Perry against funding Planned Parenthood
U.S. Rep. Scott Perry, R-York County, maintains he won't vote for any bill that provides funding to Planned Parenthood after controversial videos appeared to show organization officials talking about selling body parts of aborted fetuses.
Perry, a Republican from the Dillsburg area, equated defunding Planned Parenthood to suspending an employee without pay when an investigation into alleged wrongdoing is launched.
He's one of 18 representatives who sent a letter to House Republican leadership at the end of July demanding Planned Parenthood be defunded.
"We must act to fully defund Planned Parenthood," the letter reads. "Please know that we cannot and will not support any funding resolution — an appropriations bill, an omnibus package, a continuing resolution or otherwise — that contains any funding for Planned Parenthood, including mandatory funding streams."
Since then, the number of House Republicans to join the cause has jumped to 31, causing some to fear the federal government could partially be shutdown if a deal isn't reached as budget talks continue.
The videos: Two months ago, a small group of anti-abortion activists began releasing videos it furtively recorded. Republicans and conservatives say those videos show Planned Parenthood was illegally selling fetal tissue for profit and violating other federal prohibitions.
Planned Parenthood and its Democratic defenders say there is no evidence of wrongdoing. The videos were heavily edited and inaccurate, the organization maintains.
Planned Parenthood provides contraception, tests for sexually transmitted diseases and abortions in clinics across the country. It receives more than $500 million each year from federal and state governments, comprising more than one-third of its overall $1.3 billion annual budget.
Perry questioned why the organization receives federal funding when the Affordable Care Act requires people to get health care insurance that covers most of the services provided by Planned Parenthood.
"Why does this organization need the $500 million?" he asked, adding his stance isn't an attack on women's rights.
Funding: A bill the House is expected to vote on next week would defund Planned Parenthood and would direct the allocation to community health clinics, Perry said.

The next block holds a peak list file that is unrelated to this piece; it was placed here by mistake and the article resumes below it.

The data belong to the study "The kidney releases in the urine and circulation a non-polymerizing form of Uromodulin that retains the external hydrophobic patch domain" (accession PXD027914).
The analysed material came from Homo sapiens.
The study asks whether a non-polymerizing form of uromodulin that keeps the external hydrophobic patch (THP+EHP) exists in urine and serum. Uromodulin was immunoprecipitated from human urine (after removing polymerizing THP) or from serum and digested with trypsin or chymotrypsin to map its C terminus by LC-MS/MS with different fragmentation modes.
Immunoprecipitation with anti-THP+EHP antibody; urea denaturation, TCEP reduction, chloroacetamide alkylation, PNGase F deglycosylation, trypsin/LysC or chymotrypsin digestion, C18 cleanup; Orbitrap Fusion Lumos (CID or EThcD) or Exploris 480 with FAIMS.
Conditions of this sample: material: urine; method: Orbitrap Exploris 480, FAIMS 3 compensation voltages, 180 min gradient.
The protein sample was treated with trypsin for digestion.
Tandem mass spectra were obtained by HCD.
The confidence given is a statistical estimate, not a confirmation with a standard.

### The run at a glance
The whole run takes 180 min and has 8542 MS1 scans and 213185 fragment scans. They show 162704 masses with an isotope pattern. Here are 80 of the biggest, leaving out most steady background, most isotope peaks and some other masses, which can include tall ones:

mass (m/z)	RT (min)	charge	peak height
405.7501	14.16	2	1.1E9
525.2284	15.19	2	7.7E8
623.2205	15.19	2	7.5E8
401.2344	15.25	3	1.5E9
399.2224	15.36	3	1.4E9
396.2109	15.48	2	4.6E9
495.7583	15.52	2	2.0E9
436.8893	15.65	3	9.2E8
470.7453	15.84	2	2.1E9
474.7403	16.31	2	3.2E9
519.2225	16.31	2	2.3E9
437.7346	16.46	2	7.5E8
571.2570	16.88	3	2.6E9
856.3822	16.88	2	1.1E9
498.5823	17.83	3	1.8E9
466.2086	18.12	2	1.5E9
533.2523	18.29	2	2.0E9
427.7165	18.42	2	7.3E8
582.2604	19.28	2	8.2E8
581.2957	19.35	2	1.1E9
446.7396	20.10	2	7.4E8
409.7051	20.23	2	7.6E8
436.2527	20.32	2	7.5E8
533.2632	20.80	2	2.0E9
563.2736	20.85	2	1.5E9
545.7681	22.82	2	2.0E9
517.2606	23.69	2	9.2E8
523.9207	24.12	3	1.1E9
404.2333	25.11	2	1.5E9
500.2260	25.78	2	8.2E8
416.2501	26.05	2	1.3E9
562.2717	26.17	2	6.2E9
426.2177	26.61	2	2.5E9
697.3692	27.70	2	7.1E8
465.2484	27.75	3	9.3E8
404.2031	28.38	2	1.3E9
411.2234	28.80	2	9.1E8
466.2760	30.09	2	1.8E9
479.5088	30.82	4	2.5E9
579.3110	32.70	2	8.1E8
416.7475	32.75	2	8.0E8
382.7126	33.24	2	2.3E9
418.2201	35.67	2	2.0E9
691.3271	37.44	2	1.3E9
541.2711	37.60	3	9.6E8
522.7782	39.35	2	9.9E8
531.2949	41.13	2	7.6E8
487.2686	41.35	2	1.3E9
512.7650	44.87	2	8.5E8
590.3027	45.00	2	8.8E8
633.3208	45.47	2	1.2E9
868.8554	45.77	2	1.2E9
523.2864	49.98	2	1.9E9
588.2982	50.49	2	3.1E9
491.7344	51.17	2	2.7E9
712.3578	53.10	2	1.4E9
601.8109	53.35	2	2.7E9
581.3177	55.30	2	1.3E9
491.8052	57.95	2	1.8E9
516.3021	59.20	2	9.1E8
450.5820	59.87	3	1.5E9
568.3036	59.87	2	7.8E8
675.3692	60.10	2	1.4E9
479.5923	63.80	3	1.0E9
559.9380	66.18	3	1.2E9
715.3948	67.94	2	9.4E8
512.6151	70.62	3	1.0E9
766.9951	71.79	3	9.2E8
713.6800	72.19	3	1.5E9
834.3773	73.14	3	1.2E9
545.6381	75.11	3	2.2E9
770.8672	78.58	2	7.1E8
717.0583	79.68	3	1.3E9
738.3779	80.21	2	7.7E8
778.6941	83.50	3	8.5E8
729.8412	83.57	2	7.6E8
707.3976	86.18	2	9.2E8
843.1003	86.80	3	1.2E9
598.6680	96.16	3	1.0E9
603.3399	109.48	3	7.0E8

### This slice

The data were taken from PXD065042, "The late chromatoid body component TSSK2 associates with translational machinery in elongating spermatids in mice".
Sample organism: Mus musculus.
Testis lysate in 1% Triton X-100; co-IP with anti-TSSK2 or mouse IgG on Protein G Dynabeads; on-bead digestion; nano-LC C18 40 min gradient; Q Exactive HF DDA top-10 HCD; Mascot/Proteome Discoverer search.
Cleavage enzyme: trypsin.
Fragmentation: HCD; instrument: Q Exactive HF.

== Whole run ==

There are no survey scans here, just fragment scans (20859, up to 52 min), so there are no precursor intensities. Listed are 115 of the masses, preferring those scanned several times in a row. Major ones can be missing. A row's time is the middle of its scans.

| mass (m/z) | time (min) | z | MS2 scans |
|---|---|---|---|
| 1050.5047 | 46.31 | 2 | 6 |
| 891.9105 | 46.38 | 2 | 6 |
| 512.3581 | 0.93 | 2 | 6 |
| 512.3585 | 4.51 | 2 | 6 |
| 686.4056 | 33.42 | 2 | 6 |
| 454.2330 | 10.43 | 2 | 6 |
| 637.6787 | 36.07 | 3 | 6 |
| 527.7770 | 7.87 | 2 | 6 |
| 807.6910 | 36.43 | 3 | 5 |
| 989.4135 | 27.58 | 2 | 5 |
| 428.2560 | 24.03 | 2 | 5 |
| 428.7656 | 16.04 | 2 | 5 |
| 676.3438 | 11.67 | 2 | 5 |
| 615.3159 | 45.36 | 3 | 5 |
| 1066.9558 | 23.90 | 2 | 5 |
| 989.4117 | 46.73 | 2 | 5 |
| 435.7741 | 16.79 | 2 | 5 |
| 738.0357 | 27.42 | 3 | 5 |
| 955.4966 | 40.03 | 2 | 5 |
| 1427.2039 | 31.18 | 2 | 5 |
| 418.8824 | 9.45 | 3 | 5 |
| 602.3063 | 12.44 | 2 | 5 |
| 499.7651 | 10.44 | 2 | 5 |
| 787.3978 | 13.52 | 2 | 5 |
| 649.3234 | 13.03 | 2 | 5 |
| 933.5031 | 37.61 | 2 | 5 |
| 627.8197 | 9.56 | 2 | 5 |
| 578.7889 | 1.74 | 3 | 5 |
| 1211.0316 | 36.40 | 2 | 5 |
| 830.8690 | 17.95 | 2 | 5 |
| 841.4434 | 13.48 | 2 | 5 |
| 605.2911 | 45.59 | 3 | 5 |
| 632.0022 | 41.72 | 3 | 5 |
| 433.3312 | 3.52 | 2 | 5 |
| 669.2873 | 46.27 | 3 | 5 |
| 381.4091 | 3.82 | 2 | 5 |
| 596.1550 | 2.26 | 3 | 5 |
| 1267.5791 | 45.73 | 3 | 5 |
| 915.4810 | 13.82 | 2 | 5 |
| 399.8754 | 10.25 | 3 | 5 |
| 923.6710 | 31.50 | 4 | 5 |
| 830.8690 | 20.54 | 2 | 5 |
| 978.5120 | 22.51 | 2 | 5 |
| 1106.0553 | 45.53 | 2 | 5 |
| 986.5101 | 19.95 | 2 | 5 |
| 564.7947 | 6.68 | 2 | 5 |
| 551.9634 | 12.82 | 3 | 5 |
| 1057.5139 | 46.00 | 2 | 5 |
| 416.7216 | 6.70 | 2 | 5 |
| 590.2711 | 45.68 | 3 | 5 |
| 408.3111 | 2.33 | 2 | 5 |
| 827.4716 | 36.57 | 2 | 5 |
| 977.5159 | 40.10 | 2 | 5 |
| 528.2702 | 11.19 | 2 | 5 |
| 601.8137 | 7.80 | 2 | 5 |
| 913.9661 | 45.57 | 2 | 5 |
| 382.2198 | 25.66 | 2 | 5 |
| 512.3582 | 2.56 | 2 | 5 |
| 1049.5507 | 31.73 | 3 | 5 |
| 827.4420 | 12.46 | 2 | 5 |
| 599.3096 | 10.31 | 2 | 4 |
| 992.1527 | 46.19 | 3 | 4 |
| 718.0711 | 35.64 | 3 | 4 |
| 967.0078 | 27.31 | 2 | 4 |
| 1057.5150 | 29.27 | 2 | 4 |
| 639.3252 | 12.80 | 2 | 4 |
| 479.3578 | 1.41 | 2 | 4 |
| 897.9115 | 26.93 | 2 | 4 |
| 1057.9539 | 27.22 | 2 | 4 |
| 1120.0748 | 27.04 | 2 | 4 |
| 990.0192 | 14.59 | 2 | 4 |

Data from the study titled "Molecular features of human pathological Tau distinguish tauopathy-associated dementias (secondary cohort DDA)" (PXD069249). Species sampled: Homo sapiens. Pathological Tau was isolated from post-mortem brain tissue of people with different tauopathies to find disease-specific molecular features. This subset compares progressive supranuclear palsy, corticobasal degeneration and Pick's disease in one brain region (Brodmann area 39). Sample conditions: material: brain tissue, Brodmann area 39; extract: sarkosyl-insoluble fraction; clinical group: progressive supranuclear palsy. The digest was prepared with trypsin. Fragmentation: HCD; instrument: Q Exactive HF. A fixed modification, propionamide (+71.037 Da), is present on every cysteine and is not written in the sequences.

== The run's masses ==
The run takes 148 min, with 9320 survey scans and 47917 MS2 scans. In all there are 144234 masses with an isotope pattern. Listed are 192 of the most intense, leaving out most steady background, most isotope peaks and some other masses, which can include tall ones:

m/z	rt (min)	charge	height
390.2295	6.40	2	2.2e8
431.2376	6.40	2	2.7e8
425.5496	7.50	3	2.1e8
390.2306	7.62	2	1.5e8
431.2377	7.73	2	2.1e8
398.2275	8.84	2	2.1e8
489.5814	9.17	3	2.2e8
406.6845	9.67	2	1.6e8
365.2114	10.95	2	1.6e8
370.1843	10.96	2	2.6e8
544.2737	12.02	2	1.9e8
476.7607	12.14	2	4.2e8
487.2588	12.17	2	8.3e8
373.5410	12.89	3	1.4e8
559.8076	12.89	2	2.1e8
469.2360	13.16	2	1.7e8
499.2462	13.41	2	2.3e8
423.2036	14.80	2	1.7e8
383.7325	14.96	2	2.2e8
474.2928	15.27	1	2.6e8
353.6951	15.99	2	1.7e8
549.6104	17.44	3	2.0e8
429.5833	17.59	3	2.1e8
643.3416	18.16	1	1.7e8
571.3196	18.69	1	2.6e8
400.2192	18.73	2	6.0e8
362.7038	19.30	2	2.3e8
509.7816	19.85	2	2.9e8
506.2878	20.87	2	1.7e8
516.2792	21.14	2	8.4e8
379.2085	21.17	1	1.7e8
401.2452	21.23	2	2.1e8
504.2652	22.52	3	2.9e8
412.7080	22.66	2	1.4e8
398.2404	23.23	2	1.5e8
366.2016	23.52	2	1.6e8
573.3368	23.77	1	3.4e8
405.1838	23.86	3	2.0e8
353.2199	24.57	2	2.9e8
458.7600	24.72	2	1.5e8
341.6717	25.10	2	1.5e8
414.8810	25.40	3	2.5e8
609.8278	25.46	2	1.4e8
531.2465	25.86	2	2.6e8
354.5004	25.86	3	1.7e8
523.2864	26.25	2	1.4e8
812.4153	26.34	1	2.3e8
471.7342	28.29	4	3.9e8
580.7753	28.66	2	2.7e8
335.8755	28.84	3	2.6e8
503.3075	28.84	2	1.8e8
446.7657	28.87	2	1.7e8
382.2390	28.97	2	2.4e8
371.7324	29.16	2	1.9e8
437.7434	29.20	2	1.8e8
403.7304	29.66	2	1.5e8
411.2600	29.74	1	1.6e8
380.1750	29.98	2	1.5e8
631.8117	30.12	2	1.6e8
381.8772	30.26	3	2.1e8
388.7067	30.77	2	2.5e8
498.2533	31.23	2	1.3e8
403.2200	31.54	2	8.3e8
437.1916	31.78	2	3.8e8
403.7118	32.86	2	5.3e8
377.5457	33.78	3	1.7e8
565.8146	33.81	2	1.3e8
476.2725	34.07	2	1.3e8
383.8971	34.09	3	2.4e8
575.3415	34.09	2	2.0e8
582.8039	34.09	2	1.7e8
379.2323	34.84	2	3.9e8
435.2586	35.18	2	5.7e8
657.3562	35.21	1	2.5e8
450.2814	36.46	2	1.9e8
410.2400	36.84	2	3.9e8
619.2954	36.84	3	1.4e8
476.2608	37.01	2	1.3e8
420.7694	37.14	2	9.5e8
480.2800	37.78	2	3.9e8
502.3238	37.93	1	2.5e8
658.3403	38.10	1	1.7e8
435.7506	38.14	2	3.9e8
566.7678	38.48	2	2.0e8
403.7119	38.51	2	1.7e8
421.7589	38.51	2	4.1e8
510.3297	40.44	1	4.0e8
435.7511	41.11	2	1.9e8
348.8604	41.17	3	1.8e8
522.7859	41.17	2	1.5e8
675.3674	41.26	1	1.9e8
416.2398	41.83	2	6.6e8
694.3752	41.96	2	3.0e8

A companion bill in the Senate is co-sponsored by Sen. Pat. Toomey, R-Pa.
"There is no reason why taxpayers should be providing hundreds of millions of dollars in subsidies each year to this organization. A better option, that advances my goal of better health care for women, is to ensure those dollars be used to help community health centers or other organizations that provide affordable health care services to women directly," he said in a statement.
The House could also advance a budget bill that finances government agencies but blocks Planned Parenthood.
Such a bill probably would pass the GOP-run House. But Senate Majority Leader Mitch McConnell, R-Ky., acknowledges that he lacks the votes to prevail in his chamber and says President Barack Obama would veto it anyway.
A partial shutdown will occur Oct. 1 unless lawmakers provide money to keep government functioning.
The public mostly blamed Republicans in 2013 when a partial shutdown lasted 16 days after they tried dismantling Obama's health care law in exchange for keeping agencies open. The shutdown cost the U.S. economy $24 billion, Standard & Poor's estimated at the time.
Casey: Pennsylvania's two senators take opposing positions on the funding issue.
Sen. Bob Casey, a pro-life Democrat, said in a statement that he continues to support funding for "family planning and contraception, including funds that go to Planned Parenthood, because these programs reduce unintended pregnancies and, as a result, reduce the number of abortions."
"Planned Parenthood facilities provide other services, like cervical and breast cancer screenings and primary health care, to millions of low-income women, and it's those services that would be curtailed by cutting off federal funding to Planned Parenthood," the statement says.
Casey said if Planned Parenthood did violate any laws, those responsible need to be held accountable and should be prosecuted.
— Reach Greg Gross at firstname.lastname@example.org. The Associated Press contributed to this report.